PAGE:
, , ,

I have been aware of the new Pokemon Go craze sweeping the world.It’s hard not to aware of it with people (even grownups in business suits) wandering city streets, eyes glued to their phones, fingers stabbing the screens aggressively). I inadvertently mentioned the game to Gill — and then I started to worry. What if  Gill, L’il Sis or Crazy D got hooked by the game? This is a family that can’t find its collective way out of a paper bag using GPS. We’re also a family that loves small, cuddly-looking creatures and even more disturbing, has been known to ‘lose the plot’ during a burst of creativity. For us, Pokemon Go has disaster written all over it.

I felt I had to get my two cents’  worth in before any of my children discovered the game. So I let loose with a rant about the stupid people playing it and my general distaste and wonderment that anyone would bother with such a data-sucking, time-wasting, ridiculous pursuit. “These people have way too much time on their hands,” I complained.

Gill disagreed. “Oh, Ma, you are in a cranky mood. I think it’s great. I find the whole idea of looking for and catching strange, imaginary creatures, fascinating. It’s all just good fun.”

“Ha! Why would you think that’s so fascinating? You look for (and expect to find) Burmese rebels under your bed every night when you go to sleep.I should think that would be enough in the way of ‘imaginary friends’ for you.And then there was the mysterious ‘moth’ in your curtains a few weeks ago that turned out to be a piece of the fabric.I should think you’d want to give your imagination a well-deserved rest.”

“Fair play, Ma.”

And then, taking the tone of her voice into account, I suspected that Gill just might be  getting the Pokemon app as we spoke. I know that will go nowhere good. I mean, this is the woman who carries a tiny plastic dog around with her everywhere, takes pictures of it in different locations (not unlike the Traveling Gnome ads), carries an owl lunch kit to work, keeps a piñata under her desk (for her mental health), and tracks (stalks) a pet hen named Monique  as it sails the world…and that list doesn’t include her obsession with penguins on the Internet. Do we really want Gill anywhere near Pokemon?

As for Crazy D, he can’t even find his way with GPS. I know this because we have taken many drives in the country with him getting lost and screaming at the “goddamn stupid GPS”. And the last time he picked Gill up at the airport, he got lost in Departures when she was in Arrivals. Plus, he hates cell phones and only has one because of his work. He’d happily  take a hammer to it and live as a hermit in the northern woods with no computers, phones, or tablets anywhere near him.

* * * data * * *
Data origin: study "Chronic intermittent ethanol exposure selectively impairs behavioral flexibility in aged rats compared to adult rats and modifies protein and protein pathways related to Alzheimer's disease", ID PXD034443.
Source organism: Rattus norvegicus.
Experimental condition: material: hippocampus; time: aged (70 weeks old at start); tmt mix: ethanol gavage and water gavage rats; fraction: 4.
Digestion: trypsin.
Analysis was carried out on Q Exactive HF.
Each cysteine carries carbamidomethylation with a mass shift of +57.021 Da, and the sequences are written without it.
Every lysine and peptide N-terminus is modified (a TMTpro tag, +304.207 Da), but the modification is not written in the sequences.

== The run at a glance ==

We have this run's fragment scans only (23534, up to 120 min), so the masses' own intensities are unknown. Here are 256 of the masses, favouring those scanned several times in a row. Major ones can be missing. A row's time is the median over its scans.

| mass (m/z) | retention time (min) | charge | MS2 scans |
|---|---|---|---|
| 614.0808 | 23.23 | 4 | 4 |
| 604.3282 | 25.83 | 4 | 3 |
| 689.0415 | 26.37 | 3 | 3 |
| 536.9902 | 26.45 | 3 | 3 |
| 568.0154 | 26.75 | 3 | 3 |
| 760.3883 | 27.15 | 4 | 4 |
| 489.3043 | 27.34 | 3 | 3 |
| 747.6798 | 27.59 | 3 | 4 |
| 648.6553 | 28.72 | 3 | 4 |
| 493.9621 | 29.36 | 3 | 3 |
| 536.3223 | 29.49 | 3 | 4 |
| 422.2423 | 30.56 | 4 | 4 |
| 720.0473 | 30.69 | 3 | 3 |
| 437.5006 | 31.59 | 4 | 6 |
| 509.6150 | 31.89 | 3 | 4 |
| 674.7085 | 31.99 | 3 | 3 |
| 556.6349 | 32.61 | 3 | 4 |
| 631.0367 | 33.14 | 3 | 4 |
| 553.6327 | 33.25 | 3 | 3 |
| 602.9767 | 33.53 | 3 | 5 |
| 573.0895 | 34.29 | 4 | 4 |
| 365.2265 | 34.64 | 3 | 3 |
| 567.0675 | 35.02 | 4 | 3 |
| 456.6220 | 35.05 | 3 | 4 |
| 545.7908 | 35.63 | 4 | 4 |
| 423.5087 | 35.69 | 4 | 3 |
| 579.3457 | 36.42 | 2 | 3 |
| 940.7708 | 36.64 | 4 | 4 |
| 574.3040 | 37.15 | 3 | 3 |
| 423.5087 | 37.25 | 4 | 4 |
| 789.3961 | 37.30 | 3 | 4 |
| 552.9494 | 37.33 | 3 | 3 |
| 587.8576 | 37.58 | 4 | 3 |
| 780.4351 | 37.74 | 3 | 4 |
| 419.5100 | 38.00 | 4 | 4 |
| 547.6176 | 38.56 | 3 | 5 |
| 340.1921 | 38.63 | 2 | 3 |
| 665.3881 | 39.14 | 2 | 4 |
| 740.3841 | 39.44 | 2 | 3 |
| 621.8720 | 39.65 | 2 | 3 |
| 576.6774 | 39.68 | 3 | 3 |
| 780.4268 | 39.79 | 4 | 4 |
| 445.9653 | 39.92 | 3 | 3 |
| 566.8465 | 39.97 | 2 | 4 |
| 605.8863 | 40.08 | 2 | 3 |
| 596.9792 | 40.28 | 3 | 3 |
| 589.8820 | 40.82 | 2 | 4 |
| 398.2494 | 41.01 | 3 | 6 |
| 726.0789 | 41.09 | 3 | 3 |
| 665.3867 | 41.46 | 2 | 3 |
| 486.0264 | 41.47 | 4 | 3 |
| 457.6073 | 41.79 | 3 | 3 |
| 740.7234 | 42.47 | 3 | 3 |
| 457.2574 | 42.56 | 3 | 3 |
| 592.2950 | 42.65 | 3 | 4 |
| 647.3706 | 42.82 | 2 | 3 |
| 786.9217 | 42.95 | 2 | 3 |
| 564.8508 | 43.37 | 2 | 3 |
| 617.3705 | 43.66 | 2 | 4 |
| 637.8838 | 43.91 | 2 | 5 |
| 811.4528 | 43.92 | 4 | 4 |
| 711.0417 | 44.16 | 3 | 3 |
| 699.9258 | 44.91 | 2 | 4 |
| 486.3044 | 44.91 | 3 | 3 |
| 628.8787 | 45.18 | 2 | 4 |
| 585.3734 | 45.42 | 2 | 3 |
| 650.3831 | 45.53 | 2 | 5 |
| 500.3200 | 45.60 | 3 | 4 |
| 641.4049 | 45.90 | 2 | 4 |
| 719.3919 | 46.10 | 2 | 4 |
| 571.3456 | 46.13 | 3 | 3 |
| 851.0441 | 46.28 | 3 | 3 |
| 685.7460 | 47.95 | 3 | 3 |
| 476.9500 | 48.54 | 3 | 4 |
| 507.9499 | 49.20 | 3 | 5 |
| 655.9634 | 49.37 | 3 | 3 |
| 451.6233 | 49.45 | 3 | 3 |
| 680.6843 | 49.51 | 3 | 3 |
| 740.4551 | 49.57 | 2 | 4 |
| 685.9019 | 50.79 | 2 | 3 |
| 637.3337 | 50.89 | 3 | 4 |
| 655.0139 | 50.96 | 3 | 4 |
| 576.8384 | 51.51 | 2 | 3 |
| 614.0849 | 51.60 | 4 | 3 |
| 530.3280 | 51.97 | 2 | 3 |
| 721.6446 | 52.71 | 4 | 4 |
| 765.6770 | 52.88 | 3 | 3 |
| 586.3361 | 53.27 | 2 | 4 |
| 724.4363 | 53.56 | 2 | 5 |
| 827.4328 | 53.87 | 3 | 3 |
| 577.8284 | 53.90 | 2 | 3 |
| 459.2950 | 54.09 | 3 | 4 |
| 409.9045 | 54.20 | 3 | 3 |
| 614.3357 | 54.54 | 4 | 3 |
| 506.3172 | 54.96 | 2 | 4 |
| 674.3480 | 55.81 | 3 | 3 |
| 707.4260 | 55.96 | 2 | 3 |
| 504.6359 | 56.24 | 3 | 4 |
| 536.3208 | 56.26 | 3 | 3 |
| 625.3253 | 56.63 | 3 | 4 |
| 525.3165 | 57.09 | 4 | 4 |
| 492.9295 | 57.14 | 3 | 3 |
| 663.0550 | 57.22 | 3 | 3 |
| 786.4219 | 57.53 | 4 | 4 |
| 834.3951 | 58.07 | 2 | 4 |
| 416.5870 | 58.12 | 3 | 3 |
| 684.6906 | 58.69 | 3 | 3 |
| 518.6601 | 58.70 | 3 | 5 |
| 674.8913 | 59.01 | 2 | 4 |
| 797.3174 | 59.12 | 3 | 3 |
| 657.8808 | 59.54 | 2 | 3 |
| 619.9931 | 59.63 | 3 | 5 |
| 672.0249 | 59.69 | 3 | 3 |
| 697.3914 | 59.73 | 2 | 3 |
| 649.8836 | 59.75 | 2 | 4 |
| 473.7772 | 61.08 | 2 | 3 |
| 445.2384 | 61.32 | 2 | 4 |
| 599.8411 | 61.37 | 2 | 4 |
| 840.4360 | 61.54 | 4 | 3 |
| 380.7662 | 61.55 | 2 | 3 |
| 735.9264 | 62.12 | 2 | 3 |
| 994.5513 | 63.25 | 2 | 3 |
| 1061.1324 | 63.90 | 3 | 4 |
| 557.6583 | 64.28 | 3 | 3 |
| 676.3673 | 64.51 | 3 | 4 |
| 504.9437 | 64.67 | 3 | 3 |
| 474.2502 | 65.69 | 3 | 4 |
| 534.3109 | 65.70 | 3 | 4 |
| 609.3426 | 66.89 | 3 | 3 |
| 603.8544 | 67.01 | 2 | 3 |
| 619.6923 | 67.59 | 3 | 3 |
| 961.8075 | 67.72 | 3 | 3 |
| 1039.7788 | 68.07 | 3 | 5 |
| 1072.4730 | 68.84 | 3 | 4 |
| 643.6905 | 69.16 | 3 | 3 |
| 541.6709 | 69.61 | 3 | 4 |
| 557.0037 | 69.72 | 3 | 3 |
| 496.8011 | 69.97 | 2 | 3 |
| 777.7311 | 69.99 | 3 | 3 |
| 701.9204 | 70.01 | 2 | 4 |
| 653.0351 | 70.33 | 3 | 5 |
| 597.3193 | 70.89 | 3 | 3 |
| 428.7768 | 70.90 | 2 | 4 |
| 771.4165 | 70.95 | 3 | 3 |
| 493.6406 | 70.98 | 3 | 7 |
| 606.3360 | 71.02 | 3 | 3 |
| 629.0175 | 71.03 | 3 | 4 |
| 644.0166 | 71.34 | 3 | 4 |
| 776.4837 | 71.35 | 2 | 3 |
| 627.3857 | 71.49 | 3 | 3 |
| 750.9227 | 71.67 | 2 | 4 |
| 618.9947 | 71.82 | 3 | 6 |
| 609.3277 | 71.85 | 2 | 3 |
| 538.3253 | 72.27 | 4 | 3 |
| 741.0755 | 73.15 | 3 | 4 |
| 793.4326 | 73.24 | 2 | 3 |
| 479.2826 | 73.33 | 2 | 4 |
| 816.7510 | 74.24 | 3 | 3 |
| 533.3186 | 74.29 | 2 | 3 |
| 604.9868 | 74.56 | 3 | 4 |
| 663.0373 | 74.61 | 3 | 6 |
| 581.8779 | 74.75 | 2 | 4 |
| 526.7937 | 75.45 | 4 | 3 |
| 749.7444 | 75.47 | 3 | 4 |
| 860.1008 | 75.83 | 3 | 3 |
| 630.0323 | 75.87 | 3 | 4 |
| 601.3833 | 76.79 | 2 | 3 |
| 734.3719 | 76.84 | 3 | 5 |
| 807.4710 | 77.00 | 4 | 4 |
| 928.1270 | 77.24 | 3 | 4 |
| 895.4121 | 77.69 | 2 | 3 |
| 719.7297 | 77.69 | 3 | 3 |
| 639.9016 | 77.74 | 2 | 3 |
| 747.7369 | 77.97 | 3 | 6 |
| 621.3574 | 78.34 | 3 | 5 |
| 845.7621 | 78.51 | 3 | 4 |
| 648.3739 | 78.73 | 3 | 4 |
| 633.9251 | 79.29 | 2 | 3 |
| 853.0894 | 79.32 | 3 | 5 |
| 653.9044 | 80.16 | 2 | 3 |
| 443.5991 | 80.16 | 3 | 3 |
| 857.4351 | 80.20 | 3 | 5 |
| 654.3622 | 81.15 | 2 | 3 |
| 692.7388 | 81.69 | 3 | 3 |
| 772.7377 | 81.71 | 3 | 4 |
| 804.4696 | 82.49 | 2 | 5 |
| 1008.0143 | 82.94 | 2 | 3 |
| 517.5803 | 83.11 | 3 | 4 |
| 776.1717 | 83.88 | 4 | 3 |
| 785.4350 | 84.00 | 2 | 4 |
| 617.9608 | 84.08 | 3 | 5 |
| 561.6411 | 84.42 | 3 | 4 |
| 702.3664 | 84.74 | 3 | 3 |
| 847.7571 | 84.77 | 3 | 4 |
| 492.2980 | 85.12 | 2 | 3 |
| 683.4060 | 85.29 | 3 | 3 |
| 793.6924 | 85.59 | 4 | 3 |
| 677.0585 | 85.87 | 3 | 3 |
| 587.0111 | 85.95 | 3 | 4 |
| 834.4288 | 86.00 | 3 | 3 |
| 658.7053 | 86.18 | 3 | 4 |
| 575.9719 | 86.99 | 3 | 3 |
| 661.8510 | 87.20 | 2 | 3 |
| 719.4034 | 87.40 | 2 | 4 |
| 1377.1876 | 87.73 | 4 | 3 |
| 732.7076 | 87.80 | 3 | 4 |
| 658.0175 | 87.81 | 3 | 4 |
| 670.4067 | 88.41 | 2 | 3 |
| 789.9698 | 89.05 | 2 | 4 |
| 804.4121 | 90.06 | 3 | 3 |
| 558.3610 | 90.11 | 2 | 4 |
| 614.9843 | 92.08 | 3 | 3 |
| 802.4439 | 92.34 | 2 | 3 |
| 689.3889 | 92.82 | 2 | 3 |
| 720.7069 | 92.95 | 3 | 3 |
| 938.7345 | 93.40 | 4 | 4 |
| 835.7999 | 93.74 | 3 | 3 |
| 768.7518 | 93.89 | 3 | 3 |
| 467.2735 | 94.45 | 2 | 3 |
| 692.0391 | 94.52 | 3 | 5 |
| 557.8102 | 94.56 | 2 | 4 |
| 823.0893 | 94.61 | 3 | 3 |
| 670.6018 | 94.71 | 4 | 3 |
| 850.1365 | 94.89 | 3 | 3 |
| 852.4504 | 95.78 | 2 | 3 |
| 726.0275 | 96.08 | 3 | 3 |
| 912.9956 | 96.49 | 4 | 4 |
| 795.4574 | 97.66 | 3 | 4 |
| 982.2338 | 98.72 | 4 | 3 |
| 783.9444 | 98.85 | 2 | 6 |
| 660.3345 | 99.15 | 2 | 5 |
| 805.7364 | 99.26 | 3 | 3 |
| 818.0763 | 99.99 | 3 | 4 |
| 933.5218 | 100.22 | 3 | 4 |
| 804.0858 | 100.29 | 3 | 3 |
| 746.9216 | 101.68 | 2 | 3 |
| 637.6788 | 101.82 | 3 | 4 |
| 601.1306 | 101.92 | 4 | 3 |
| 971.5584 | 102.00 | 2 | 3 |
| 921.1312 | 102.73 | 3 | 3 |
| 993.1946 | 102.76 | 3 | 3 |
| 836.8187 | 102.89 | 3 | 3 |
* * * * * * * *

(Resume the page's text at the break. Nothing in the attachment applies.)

L’il Sis admits to also having no patience with technology, couldn’t read a map if her life depended on it, and is not shy about voicing her fear and loathing of tech giants that inflict their ‘must have’ latest gadgets on a gullible public. I don’t worry as much about them becoming addicted to Pokemon, but I do wonder about Gill.

Gill has always had the tendency to wander the neighborhood (some might say she’s a stalker; I think of her as a ‘casual observer’ or unofficial member of Neighborhood Watch) checking things out. By ‘things’, I mean, the local bird population, what neighborhood dogs have been shaved for summer, which houses have been renovated, whose garden has been turned into a haven for bees and butterflies, what areas in the local woods hold telltale evidence of teenaged drinking parties. Giving her ‘cover’ in the form of Pokemon Go would be to nobody’s advantage. She’d be apt to step off a curb into traffic or fall down a hill into the creek.

And when I read in the newspaper that  the police have already been called on numerous occasions to check out people trespassing in others’ yards, wandering blithely into traffic, being generally unaware of their surroundings, I knew that Gill’s wandering days might have to come to an abrupt end.  Really, one person’s wandering is another person’s ‘casing’ or loitering. Claiming to be looking for a tiny yellow imaginary creature with large eyes isn’t going to stop her from being arrested…it might also bring the little men with the nets. And there’s always the possibility, as I read in the paper yesterday, that someone will shoot the Pokemon trespasser with a b. b. gun.

There are arguments in favor of the game. One mother claims it helps get her child outside — somewhere he apparently doesn’t like to be. But now he wants to go outside, without being prompted, to hunt for Pokemon characters. Why, when Gill and her siblings were young, all I had to do was open the front door, point, and tell them to not to come back until dinner. When did kids stop looking for bugs and critters, mud puddles to splash in, trees to climb, forts to build, new places for bike rides? Now we have to have a screen with imaginary things to lure them outdoors?

Some have argued that playing Pokemon Go is a great way to make new friends. While they’re out searching, apparently they meet all sorts of new people and start up conversations. I’m afraid I’m still old school. I will beg, borrow or rent a friend’s dog, take it for a walk, and voila — new friends.  Dog walkers are notoriously friendly and chatty — especially when you lead with, “Oh, your dog is so cute!” And the real advantage to that approach is that you get to pet and cuddle a REAL furry critter, not some imaginary cartoon character.